Britain started vaccinating yesterday.
The NYT Daily calls it the “beginning of the end”.
What does that mean for us? So many seem to think we’ll be going back to normal soon. I’m not sure I even remember what “normal” looked like. I cringe when I see photos from the beginning of the year. We used to hug each other? We crowded into restaurants full of strangers with other people cooking our food? What did we expect would happen?
How will we know if someone else took the vaccine? I don’t trust my fellow Americans anymore. A plague of hate and fear stalks and divides even life long friends. I don’t want to catch it. The virus can be survived, but the plague of emotional wretchedness has no vaccination or cure. And, even if there was, most would rather die than take it. I sit here comfortably from my quarantine gazing at the lights of my lovely Christmas tree. Where do I go from here?
Today begins with no alarm. I have no place to go. No workplace beckons me. I lay for awhile and ask myself how I’m feeling today. “Content” she says. What do you need? I ask as I do a body scan to determine today’s baseline. “I want my coffee,” I say back to myself. I stir beneath the blankets. My cats start meowing for food. My dog, who seems depressed and tired of this situation or her life, just lays there for awhile. I pet her head, and I get up. My right ankle feels creaky supporting my weight. I move it around tenderly and grab my robe. I’ll get dressed when I feel like it.
Ashok stands in the yard alert. She stalks and eventually scares a rabbit grazing in the yard. I step out to look at the moon and stars. We both climb the back stairs into the kitchen. With the excitement of a meal, my pets are energized. They run and cry. I fix their bowls, give them some clean water and give Ashok her meds and vitamins. Wanting distraction, I play the Daily podcast while I prepare my pour-over coffee. I accidentally boil my oat milk and listen with interest to the comments of the British about the vaccine. Some are excited. Some health care workers weep with relief. Others don’t trust it. Vow they won’t take it. Most feel duty-bound to end this thing.
My coffee mug warms my hands as I peruse the New York Times’ year in pictures. With each photo I remember where I was during that time. I remember the fear of February when I realized that Covid-19 would end up here. The abrupt closure of my workplace in March sent me home. The boredom of working on Zoom and my aching back fueled the relief I felt after opening the email offer to retire with a generous package. How quickly my life became formless and restful, a blank slate for me to design my new “normal”.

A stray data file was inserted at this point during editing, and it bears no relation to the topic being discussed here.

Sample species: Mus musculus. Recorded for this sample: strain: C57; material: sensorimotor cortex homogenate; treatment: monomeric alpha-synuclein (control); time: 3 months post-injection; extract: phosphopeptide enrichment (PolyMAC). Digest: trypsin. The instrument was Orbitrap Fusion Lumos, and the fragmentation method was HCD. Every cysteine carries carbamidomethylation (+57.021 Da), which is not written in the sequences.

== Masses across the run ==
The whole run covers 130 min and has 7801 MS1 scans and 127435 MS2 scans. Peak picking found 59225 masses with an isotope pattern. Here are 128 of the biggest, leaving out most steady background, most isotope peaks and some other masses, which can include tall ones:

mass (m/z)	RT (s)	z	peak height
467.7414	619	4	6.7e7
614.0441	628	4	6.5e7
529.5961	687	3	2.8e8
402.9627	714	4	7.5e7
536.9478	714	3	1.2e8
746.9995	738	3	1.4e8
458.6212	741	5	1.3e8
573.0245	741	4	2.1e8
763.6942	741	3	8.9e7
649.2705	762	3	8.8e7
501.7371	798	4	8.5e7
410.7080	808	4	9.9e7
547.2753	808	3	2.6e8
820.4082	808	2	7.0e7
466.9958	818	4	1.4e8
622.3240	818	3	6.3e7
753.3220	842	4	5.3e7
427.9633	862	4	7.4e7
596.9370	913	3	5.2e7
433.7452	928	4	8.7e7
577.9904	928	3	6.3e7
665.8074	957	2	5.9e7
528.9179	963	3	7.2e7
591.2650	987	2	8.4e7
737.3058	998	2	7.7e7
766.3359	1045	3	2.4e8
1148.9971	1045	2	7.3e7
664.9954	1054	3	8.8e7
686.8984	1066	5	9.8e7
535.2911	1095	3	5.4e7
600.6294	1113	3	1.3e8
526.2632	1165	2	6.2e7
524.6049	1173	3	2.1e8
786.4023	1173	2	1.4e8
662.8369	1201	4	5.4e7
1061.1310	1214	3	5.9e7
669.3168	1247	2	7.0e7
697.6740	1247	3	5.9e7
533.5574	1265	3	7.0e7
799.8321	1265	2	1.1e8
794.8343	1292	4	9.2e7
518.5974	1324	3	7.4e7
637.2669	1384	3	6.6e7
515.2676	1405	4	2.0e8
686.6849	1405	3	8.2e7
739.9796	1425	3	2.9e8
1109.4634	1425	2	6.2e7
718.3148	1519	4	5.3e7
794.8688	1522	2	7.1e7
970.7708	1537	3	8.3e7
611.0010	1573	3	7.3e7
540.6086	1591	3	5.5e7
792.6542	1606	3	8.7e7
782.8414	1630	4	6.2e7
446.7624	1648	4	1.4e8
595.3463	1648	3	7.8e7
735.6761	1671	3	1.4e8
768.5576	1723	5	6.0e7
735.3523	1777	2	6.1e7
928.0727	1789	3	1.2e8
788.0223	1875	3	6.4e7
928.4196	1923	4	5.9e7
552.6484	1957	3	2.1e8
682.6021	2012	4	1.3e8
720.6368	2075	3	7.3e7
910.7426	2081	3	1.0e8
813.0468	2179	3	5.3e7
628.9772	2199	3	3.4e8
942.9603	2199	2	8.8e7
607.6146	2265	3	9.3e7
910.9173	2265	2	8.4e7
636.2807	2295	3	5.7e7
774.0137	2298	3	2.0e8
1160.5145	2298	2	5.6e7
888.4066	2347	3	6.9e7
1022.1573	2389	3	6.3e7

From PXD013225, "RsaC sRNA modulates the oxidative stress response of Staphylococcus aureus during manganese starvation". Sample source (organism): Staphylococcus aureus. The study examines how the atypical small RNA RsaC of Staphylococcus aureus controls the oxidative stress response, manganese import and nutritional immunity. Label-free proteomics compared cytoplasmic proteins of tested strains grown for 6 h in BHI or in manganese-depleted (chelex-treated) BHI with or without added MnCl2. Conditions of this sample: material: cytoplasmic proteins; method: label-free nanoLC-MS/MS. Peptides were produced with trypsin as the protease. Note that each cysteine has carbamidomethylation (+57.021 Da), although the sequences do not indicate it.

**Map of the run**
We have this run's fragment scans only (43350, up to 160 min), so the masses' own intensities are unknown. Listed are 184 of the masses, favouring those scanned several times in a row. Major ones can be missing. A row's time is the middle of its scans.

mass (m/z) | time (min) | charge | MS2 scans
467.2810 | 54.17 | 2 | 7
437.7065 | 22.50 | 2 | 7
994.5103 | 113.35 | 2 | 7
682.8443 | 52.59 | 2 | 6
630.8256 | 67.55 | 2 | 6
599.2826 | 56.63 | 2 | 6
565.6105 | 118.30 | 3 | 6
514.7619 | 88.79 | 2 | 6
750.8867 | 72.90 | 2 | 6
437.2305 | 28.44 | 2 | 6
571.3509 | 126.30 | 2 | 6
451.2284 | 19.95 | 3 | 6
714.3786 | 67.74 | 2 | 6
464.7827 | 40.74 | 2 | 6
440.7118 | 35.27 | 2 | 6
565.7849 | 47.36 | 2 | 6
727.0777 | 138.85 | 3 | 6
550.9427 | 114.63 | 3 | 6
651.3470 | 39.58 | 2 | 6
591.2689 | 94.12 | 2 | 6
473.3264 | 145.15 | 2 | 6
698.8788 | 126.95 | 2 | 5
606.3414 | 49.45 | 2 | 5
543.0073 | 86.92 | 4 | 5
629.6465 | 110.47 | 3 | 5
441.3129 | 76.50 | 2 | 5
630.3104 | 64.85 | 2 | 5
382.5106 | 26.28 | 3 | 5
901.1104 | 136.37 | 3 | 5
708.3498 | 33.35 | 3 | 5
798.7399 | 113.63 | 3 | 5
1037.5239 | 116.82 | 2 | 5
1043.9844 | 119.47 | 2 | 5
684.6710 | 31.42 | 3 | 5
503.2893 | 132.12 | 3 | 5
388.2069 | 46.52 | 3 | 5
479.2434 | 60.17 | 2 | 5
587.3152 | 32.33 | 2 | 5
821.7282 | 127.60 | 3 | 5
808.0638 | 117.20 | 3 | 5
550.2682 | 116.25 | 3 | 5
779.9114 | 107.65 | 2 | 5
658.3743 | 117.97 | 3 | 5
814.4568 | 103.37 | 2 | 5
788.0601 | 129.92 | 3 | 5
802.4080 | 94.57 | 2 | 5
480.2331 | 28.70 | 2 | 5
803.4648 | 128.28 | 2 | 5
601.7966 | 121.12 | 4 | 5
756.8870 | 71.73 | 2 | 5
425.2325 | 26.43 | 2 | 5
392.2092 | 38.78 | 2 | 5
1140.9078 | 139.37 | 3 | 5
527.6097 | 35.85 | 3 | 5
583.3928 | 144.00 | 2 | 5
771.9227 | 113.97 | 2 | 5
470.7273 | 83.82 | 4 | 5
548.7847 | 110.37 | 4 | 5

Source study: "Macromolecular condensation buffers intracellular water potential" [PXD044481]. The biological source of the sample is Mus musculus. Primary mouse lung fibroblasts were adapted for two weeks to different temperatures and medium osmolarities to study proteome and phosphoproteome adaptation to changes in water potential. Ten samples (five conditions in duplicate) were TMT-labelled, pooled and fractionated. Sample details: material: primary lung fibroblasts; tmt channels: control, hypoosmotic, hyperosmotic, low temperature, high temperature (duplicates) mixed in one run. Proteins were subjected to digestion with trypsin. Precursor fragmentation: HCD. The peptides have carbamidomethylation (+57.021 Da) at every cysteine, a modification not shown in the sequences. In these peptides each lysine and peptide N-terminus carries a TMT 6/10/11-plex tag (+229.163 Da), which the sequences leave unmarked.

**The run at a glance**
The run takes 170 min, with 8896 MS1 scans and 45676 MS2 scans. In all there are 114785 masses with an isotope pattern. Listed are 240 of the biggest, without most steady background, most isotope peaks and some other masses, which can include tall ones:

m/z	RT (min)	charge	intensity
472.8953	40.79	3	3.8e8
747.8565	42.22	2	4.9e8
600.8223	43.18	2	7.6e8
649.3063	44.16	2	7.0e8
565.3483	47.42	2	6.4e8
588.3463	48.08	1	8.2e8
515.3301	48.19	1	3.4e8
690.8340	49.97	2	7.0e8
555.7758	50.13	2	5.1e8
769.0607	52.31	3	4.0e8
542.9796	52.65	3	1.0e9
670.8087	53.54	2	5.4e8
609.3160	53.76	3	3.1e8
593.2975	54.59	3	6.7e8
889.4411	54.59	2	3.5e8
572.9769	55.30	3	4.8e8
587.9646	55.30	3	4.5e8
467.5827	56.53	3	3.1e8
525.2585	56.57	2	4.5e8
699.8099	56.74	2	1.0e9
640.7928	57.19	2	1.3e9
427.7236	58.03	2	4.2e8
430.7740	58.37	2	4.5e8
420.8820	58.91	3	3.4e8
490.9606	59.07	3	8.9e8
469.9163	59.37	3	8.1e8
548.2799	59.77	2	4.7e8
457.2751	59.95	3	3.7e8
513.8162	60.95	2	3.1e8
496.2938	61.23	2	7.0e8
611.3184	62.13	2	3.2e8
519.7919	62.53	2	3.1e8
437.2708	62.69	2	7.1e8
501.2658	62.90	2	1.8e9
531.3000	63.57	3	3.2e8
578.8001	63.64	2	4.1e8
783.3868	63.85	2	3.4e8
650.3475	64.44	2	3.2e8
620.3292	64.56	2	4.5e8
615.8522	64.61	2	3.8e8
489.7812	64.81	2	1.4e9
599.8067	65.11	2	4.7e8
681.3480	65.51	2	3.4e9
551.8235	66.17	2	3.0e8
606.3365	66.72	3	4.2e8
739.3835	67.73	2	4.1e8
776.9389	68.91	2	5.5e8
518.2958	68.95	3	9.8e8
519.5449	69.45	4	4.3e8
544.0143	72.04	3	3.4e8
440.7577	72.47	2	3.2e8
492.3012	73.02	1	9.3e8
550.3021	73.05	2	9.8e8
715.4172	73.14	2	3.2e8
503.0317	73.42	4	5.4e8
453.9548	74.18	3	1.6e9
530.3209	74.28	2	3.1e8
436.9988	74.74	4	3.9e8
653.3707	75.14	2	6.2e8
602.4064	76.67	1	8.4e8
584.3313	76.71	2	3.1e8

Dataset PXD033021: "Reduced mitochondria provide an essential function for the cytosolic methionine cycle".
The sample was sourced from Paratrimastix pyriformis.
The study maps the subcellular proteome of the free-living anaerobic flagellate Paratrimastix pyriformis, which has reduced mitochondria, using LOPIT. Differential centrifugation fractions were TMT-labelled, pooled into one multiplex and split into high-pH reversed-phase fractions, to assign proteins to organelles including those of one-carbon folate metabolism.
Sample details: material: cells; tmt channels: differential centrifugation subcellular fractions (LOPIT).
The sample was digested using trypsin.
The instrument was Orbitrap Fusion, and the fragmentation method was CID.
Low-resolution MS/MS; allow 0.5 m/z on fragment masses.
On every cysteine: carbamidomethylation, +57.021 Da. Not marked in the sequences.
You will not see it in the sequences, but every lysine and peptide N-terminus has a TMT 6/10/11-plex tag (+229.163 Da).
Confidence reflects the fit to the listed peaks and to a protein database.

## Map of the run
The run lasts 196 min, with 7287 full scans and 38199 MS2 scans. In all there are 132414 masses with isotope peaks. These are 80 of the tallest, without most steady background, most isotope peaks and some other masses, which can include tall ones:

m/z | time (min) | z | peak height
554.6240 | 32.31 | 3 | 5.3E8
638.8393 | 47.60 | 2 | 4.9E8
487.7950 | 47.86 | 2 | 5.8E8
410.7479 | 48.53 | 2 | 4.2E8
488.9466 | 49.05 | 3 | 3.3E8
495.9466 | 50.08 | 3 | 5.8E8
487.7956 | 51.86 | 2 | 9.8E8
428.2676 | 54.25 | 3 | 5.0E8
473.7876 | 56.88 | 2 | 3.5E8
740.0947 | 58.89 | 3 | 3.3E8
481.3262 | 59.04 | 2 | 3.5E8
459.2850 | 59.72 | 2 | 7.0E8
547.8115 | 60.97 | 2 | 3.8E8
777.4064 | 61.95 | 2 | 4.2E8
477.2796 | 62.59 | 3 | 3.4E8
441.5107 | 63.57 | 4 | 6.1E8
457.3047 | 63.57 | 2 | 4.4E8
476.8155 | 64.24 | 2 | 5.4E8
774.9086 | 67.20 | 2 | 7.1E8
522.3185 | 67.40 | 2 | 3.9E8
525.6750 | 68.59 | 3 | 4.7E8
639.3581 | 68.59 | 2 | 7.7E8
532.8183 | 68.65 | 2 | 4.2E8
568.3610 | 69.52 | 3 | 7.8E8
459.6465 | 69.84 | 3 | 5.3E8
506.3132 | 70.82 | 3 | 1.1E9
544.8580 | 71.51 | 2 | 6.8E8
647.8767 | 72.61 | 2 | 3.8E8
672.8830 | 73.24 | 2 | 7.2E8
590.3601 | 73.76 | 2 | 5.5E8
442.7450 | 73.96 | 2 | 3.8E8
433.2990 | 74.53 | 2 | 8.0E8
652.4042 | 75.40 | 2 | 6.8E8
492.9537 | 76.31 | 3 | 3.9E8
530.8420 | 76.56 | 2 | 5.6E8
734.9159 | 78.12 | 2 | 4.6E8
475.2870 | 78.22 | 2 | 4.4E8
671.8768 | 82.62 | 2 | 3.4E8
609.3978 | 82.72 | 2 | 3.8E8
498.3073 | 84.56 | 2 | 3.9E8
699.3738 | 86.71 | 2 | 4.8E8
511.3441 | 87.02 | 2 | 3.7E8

Yesterday’s big event was the making of a Christmas Stollen. It was a long meandering process that required two trips to the store for forgotten ingredients. I had a beautiful holiday dessert after dinner and now have a couple of gifts to deliver today. Everyday I get an hour of exercise. I meditate. I call at least a couple of people to stay connected. I walk my dog. I do some kind of work on a career search or to jumpstart my writing. I cook and eat my meals at home. I drink lots of lovely teas and enjoy hot chocolate and coffee. I take naps with abandon. I go hiking. It is all very soothing.
Today I will deliver the stollen to friends. I’ll spend some time in my online writing class. I’ll peruse LinkedIn or some other site for jobs or networking opportunities. I’ll take a networking call with a Memphis woman that I met on LinkedIn. My coach is hosting a virtual retreat this afternoon, and I have a conference call with several retired friends tonight. At some point I will run or take a hike with my dog. Nothing is required. Everything is encouraged.
The beginning of the end…. I believe it’s the beginning of a new beginning. Our hope for things to be “normal” is probably a mirage. We will have a “normal” but it won’t be what we remember. It will be new. Some things will be a welcome change. Losses will be permanent. Other things will come back as they were but people may no longer be interested. As we look back on 2020 in the next decade, I don’t think we’ll see a stop/start kind of trajectory. We’ll see an evolution to a new way of living that is both good and bad, painful and celebratory – just like the normal we had before the plague.